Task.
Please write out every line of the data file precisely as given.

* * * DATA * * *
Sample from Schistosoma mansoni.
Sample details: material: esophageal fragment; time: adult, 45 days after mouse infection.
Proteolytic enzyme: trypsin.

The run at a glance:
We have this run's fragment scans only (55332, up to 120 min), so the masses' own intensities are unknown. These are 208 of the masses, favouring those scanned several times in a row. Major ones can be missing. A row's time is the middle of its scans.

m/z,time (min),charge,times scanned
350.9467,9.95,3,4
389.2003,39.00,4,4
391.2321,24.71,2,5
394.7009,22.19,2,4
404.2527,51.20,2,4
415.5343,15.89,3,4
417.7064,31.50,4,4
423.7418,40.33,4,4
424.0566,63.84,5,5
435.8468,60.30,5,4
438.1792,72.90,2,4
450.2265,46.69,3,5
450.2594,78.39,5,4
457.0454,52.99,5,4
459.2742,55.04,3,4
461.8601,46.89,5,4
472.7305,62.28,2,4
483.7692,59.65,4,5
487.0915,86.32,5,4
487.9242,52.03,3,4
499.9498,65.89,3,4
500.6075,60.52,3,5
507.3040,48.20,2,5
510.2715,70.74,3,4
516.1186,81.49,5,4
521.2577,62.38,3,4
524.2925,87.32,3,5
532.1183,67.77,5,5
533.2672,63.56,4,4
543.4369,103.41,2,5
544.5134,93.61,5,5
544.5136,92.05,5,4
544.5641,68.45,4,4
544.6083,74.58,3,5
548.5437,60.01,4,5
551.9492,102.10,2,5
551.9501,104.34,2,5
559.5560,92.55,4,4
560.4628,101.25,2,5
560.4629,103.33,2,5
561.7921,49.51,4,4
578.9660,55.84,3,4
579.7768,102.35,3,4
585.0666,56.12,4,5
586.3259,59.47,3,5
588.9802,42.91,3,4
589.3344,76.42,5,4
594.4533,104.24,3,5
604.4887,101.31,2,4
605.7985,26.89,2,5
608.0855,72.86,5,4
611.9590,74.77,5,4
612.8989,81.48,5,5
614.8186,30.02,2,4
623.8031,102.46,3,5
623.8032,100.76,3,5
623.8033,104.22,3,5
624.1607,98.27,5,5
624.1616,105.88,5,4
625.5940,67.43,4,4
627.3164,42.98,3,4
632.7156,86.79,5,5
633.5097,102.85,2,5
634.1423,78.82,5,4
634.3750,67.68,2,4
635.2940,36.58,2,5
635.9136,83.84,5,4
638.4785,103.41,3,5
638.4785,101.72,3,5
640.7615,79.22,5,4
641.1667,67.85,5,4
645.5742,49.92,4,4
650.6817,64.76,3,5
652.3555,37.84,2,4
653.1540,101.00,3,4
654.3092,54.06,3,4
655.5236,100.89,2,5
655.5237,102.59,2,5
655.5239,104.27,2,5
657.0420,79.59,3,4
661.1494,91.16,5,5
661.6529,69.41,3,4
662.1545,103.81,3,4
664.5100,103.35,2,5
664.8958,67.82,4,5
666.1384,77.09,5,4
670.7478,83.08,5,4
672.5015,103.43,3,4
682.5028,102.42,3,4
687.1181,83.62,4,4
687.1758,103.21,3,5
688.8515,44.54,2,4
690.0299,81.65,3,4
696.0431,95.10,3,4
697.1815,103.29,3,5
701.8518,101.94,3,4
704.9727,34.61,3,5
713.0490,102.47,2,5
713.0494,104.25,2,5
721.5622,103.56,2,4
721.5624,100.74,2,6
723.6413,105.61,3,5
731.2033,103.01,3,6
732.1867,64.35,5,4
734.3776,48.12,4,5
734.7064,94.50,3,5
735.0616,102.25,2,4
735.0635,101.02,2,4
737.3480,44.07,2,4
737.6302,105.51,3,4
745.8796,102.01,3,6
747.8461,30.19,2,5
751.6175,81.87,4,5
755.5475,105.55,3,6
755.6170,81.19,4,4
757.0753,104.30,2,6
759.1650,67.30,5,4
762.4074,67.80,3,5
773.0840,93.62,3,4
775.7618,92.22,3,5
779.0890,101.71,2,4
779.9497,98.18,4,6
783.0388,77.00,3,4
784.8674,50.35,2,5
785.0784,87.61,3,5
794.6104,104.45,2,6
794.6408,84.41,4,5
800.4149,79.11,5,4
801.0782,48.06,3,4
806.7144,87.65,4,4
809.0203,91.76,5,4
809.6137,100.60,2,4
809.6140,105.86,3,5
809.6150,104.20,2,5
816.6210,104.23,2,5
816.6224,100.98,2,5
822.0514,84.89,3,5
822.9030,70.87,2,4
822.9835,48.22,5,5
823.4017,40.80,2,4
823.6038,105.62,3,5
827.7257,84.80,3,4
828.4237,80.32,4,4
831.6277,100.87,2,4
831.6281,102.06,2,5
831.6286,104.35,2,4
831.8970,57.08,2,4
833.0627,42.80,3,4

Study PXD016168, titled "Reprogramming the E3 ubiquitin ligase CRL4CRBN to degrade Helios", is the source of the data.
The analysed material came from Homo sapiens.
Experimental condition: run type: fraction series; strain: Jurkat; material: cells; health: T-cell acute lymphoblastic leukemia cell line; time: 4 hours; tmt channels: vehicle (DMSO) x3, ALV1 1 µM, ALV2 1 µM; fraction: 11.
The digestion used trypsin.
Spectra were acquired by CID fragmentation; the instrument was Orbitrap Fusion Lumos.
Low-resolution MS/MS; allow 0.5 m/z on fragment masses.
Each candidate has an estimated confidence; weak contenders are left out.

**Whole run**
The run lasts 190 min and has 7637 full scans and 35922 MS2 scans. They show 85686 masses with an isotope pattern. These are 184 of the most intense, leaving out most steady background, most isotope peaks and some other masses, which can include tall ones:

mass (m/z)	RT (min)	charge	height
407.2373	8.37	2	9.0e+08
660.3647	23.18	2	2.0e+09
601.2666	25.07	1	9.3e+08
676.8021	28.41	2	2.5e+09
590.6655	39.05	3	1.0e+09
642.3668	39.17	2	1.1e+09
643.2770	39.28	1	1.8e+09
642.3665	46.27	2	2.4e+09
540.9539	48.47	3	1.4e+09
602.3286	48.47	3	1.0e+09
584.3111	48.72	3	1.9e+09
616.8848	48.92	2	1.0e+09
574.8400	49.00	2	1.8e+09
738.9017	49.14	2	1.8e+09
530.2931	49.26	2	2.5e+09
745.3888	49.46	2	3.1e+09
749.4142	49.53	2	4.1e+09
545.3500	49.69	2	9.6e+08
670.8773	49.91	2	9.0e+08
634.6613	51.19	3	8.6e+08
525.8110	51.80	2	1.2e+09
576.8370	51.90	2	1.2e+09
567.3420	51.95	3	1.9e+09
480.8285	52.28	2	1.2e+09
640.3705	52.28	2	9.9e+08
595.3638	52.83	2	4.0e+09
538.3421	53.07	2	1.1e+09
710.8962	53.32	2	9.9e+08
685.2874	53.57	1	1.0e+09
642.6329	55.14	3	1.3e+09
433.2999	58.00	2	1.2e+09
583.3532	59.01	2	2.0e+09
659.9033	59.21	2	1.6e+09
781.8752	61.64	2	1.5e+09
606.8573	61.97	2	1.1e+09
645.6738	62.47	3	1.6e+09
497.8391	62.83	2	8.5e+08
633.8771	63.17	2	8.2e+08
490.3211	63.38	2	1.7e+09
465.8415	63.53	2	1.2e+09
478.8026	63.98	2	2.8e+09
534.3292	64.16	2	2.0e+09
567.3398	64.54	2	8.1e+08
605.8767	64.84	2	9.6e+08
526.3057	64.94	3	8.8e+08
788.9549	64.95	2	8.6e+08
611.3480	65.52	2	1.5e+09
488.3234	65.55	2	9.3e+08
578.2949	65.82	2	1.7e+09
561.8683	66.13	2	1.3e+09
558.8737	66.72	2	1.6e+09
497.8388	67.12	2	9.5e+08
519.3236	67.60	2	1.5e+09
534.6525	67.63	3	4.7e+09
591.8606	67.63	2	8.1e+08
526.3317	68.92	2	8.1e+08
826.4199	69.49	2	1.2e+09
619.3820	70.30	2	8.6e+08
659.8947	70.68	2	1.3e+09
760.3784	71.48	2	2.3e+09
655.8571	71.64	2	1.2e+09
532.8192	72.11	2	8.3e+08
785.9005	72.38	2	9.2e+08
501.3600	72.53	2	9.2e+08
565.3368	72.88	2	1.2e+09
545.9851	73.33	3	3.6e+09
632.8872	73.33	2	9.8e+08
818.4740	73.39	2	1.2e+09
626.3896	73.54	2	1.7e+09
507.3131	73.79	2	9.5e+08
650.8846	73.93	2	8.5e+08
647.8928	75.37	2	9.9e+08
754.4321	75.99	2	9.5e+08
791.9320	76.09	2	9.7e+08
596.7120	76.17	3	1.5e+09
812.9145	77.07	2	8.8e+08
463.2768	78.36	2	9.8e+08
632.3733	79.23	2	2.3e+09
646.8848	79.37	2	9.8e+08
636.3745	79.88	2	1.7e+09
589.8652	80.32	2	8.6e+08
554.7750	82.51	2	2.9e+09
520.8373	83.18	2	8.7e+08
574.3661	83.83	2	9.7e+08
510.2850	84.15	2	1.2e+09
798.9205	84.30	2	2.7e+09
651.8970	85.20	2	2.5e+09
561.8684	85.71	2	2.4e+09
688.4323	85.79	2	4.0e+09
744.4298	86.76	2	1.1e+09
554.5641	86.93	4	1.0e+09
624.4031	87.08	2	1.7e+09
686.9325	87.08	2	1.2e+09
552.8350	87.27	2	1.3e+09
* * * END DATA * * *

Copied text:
Sample from Schistosoma mansoni.
Sample details: material: esophageal fragment; time: adult, 45 days after mouse infection.
Proteolytic enzyme: trypsin.

The run at a glance:
We have this run's fragment scans only (55332, up to 120 min), so the masses' own intensities are unknown. These are 208 of the masses, favouring those scanned several times in a row. Major ones can be missing. A row's time is the middle of its scans.

m/z,time (min),charge,times scanned
350.9467,9.95,3,4
389.2003,39.00,4,4
391.2321,24.71,2,5
394.7009,22.19,2,4
404.2527,51.20,2,4
415.5343,15.89,3,4
417.7064,31.50,4,4
423.7418,40.33,4,4
424.0566,63.84,5,5
435.8468,60.30,5,4
438.1792,72.90,2,4
450.2265,46.69,3,5
450.2594,78.39,5,4
457.0454,52.99,5,4
459.2742,55.04,3,4
461.8601,46.89,5,4
472.7305,62.28,2,4
483.7692,59.65,4,5
487.0915,86.32,5,4
487.9242,52.03,3,4
499.9498,65.89,3,4
500.6075,60.52,3,5
507.3040,48.20,2,5
510.2715,70.74,3,4
516.1186,81.49,5,4
521.2577,62.38,3,4
524.2925,87.32,3,5
532.1183,67.77,5,5
533.2672,63.56,4,4
543.4369,103.41,2,5
544.5134,93.61,5,5
544.5136,92.05,5,4
544.5641,68.45,4,4
544.6083,74.58,3,5
548.5437,60.01,4,5
551.9492,102.10,2,5
551.9501,104.34,2,5
559.5560,92.55,4,4
560.4628,101.25,2,5
560.4629,103.33,2,5
561.7921,49.51,4,4
578.9660,55.84,3,4
579.7768,102.35,3,4
585.0666,56.12,4,5
586.3259,59.47,3,5
588.9802,42.91,3,4
589.3344,76.42,5,4
594.4533,104.24,3,5
604.4887,101.31,2,4
605.7985,26.89,2,5
608.0855,72.86,5,4
611.9590,74.77,5,4
612.8989,81.48,5,5
614.8186,30.02,2,4
623.8031,102.46,3,5
623.8032,100.76,3,5
623.8033,104.22,3,5
624.1607,98.27,5,5
624.1616,105.88,5,4
625.5940,67.43,4,4
627.3164,42.98,3,4
632.7156,86.79,5,5
633.5097,102.85,2,5
634.1423,78.82,5,4
634.3750,67.68,2,4
635.2940,36.58,2,5
635.9136,83.84,5,4
638.4785,103.41,3,5
638.4785,101.72,3,5
640.7615,79.22,5,4
641.1667,67.85,5,4
645.5742,49.92,4,4
650.6817,64.76,3,5
652.3555,37.84,2,4
653.1540,101.00,3,4
654.3092,54.06,3,4
655.5236,100.89,2,5
655.5237,102.59,2,5
655.5239,104.27,2,5
657.0420,79.59,3,4
661.1494,91.16,5,5
661.6529,69.41,3,4
662.1545,103.81,3,4
664.5100,103.35,2,5
664.8958,67.82,4,5
666.1384,77.09,5,4
670.7478,83.08,5,4
672.5015,103.43,3,4
682.5028,102.42,3,4
687.1181,83.62,4,4
687.1758,103.21,3,5
688.8515,44.54,2,4
690.0299,81.65,3,4
696.0431,95.10,3,4
697.1815,103.29,3,5
701.8518,101.94,3,4
704.9727,34.61,3,5
713.0490,102.47,2,5
713.0494,104.25,2,5
721.5622,103.56,2,4
721.5624,100.74,2,6
723.6413,105.61,3,5
731.2033,103.01,3,6
732.1867,64.35,5,4
734.3776,48.12,4,5
734.7064,94.50,3,5
735.0616,102.25,2,4
735.0635,101.02,2,4
737.3480,44.07,2,4
737.6302,105.51,3,4
745.8796,102.01,3,6
747.8461,30.19,2,5
751.6175,81.87,4,5
755.5475,105.55,3,6
755.6170,81.19,4,4
757.0753,104.30,2,6
759.1650,67.30,5,4
762.4074,67.80,3,5
773.0840,93.62,3,4
775.7618,92.22,3,5
779.0890,101.71,2,4
779.9497,98.18,4,6
783.0388,77.00,3,4
784.8674,50.35,2,5
785.0784,87.61,3,5
794.6104,104.45,2,6
794.6408,84.41,4,5
800.4149,79.11,5,4
801.0782,48.06,3,4
806.7144,87.65,4,4
809.0203,91.76,5,4
809.6137,100.60,2,4
809.6140,105.86,3,5
809.6150,104.20,2,5
816.6210,104.23,2,5
816.6224,100.98,2,5
822.0514,84.89,3,5
822.9030,70.87,2,4
822.9835,48.22,5,5
823.4017,40.80,2,4
823.6038,105.62,3,5
827.7257,84.80,3,4
828.4237,80.32,4,4
831.6277,100.87,2,4
831.6281,102.06,2,5
831.6286,104.35,2,4
831.8970,57.08,2,4
833.0627,42.80,3,4

Study PXD016168, titled "Reprogramming the E3 ubiquitin ligase CRL4CRBN to degrade Helios", is the source of the data.
The analysed material came from Homo sapiens.
Experimental condition: run type: fraction series; strain: Jurkat; material: cells; health: T-cell acute lymphoblastic leukemia cell line; time: 4 hours; tmt channels: vehicle (DMSO) x3, ALV1 1 µM, ALV2 1 µM; fraction: 11.
The digestion used trypsin.
Spectra were acquired by CID fragmentation; the instrument was Orbitrap Fusion Lumos.
Low-resolution MS/MS; allow 0.5 m/z on fragment masses.
Each candidate has an estimated confidence; weak contenders are left out.

**Whole run**
The run lasts 190 min and has 7637 full scans and 35922 MS2 scans. They show 85686 masses with an isotope pattern. These are 184 of the most intense, leaving out most steady background, most isotope peaks and some other masses, which can include tall ones:

mass (m/z)	RT (min)	charge	height
407.2373	8.37	2	9.0e+08
660.3647	23.18	2	2.0e+09
601.2666	25.07	1	9.3e+08
676.8021	28.41	2	2.5e+09
590.6655	39.05	3	1.0e+09
642.3668	39.17	2	1.1e+09
643.2770	39.28	1	1.8e+09
642.3665	46.27	2	2.4e+09
540.9539	48.47	3	1.4e+09
602.3286	48.47	3	1.0e+09
584.3111	48.72	3	1.9e+09
616.8848	48.92	2	1.0e+09
574.8400	49.00	2	1.8e+09
738.9017	49.14	2	1.8e+09
530.2931	49.26	2	2.5e+09
745.3888	49.46	2	3.1e+09
749.4142	49.53	2	4.1e+09
545.3500	49.69	2	9.6e+08
670.8773	49.91	2	9.0e+08
634.6613	51.19	3	8.6e+08
525.8110	51.80	2	1.2e+09
576.8370	51.90	2	1.2e+09
567.3420	51.95	3	1.9e+09
480.8285	52.28	2	1.2e+09
640.3705	52.28	2	9.9e+08
595.3638	52.83	2	4.0e+09
538.3421	53.07	2	1.1e+09
710.8962	53.32	2	9.9e+08
685.2874	53.57	1	1.0e+09
642.6329	55.14	3	1.3e+09
433.2999	58.00	2	1.2e+09
583.3532	59.01	2	2.0e+09
659.9033	59.21	2	1.6e+09
781.8752	61.64	2	1.5e+09
606.8573	61.97	2	1.1e+09
645.6738	62.47	3	1.6e+09
497.8391	62.83	2	8.5e+08
633.8771	63.17	2	8.2e+08
490.3211	63.38	2	1.7e+09
465.8415	63.53	2	1.2e+09
478.8026	63.98	2	2.8e+09
534.3292	64.16	2	2.0e+09
567.3398	64.54	2	8.1e+08
605.8767	64.84	2	9.6e+08
526.3057	64.94	3	8.8e+08
788.9549	64.95	2	8.6e+08
611.3480	65.52	2	1.5e+09
488.3234	65.55	2	9.3e+08
578.2949	65.82	2	1.7e+09
561.8683	66.13	2	1.3e+09
558.8737	66.72	2	1.6e+09
497.8388	67.12	2	9.5e+08
519.3236	67.60	2	1.5e+09
534.6525	67.63	3	4.7e+09
591.8606	67.63	2	8.1e+08
526.3317	68.92	2	8.1e+08
826.4199	69.49	2	1.2e+09
619.3820	70.30	2	8.6e+08
659.8947	70.68	2	1.3e+09
760.3784	71.48	2	2.3e+09
655.8571	71.64	2	1.2e+09
532.8192	72.11	2	8.3e+08
785.9005	72.38	2	9.2e+08
501.3600	72.53	2	9.2e+08
565.3368	72.88	2	1.2e+09
545.9851	73.33	3	3.6e+09
632.8872	73.33	2	9.8e+08
818.4740	73.39	2	1.2e+09
626.3896	73.54	2	1.7e+09
507.3131	73.79	2	9.5e+08
650.8846	73.93	2	8.5e+08
647.8928	75.37	2	9.9e+08
754.4321	75.99	2	9.5e+08
791.9320	76.09	2	9.7e+08
596.7120	76.17	3	1.5e+09
812.9145	77.07	2	8.8e+08
463.2768	78.36	2	9.8e+08
632.3733	79.23	2	2.3e+09
646.8848	79.37	2	9.8e+08
636.3745	79.88	2	1.7e+09
589.8652	80.32	2	8.6e+08
554.7750	82.51	2	2.9e+09
520.8373	83.18	2	8.7e+08
574.3661	83.83	2	9.7e+08
510.2850	84.15	2	1.2e+09
798.9205	84.30	2	2.7e+09
651.8970	85.20	2	2.5e+09
561.8684	85.71	2	2.4e+09
688.4323	85.79	2	4.0e+09
744.4298	86.76	2	1.1e+09
554.5641	86.93	4	1.0e+09
624.4031	87.08	2	1.7e+09
686.9325	87.08	2	1.2e+09
552.8350	87.27	2	1.3e+09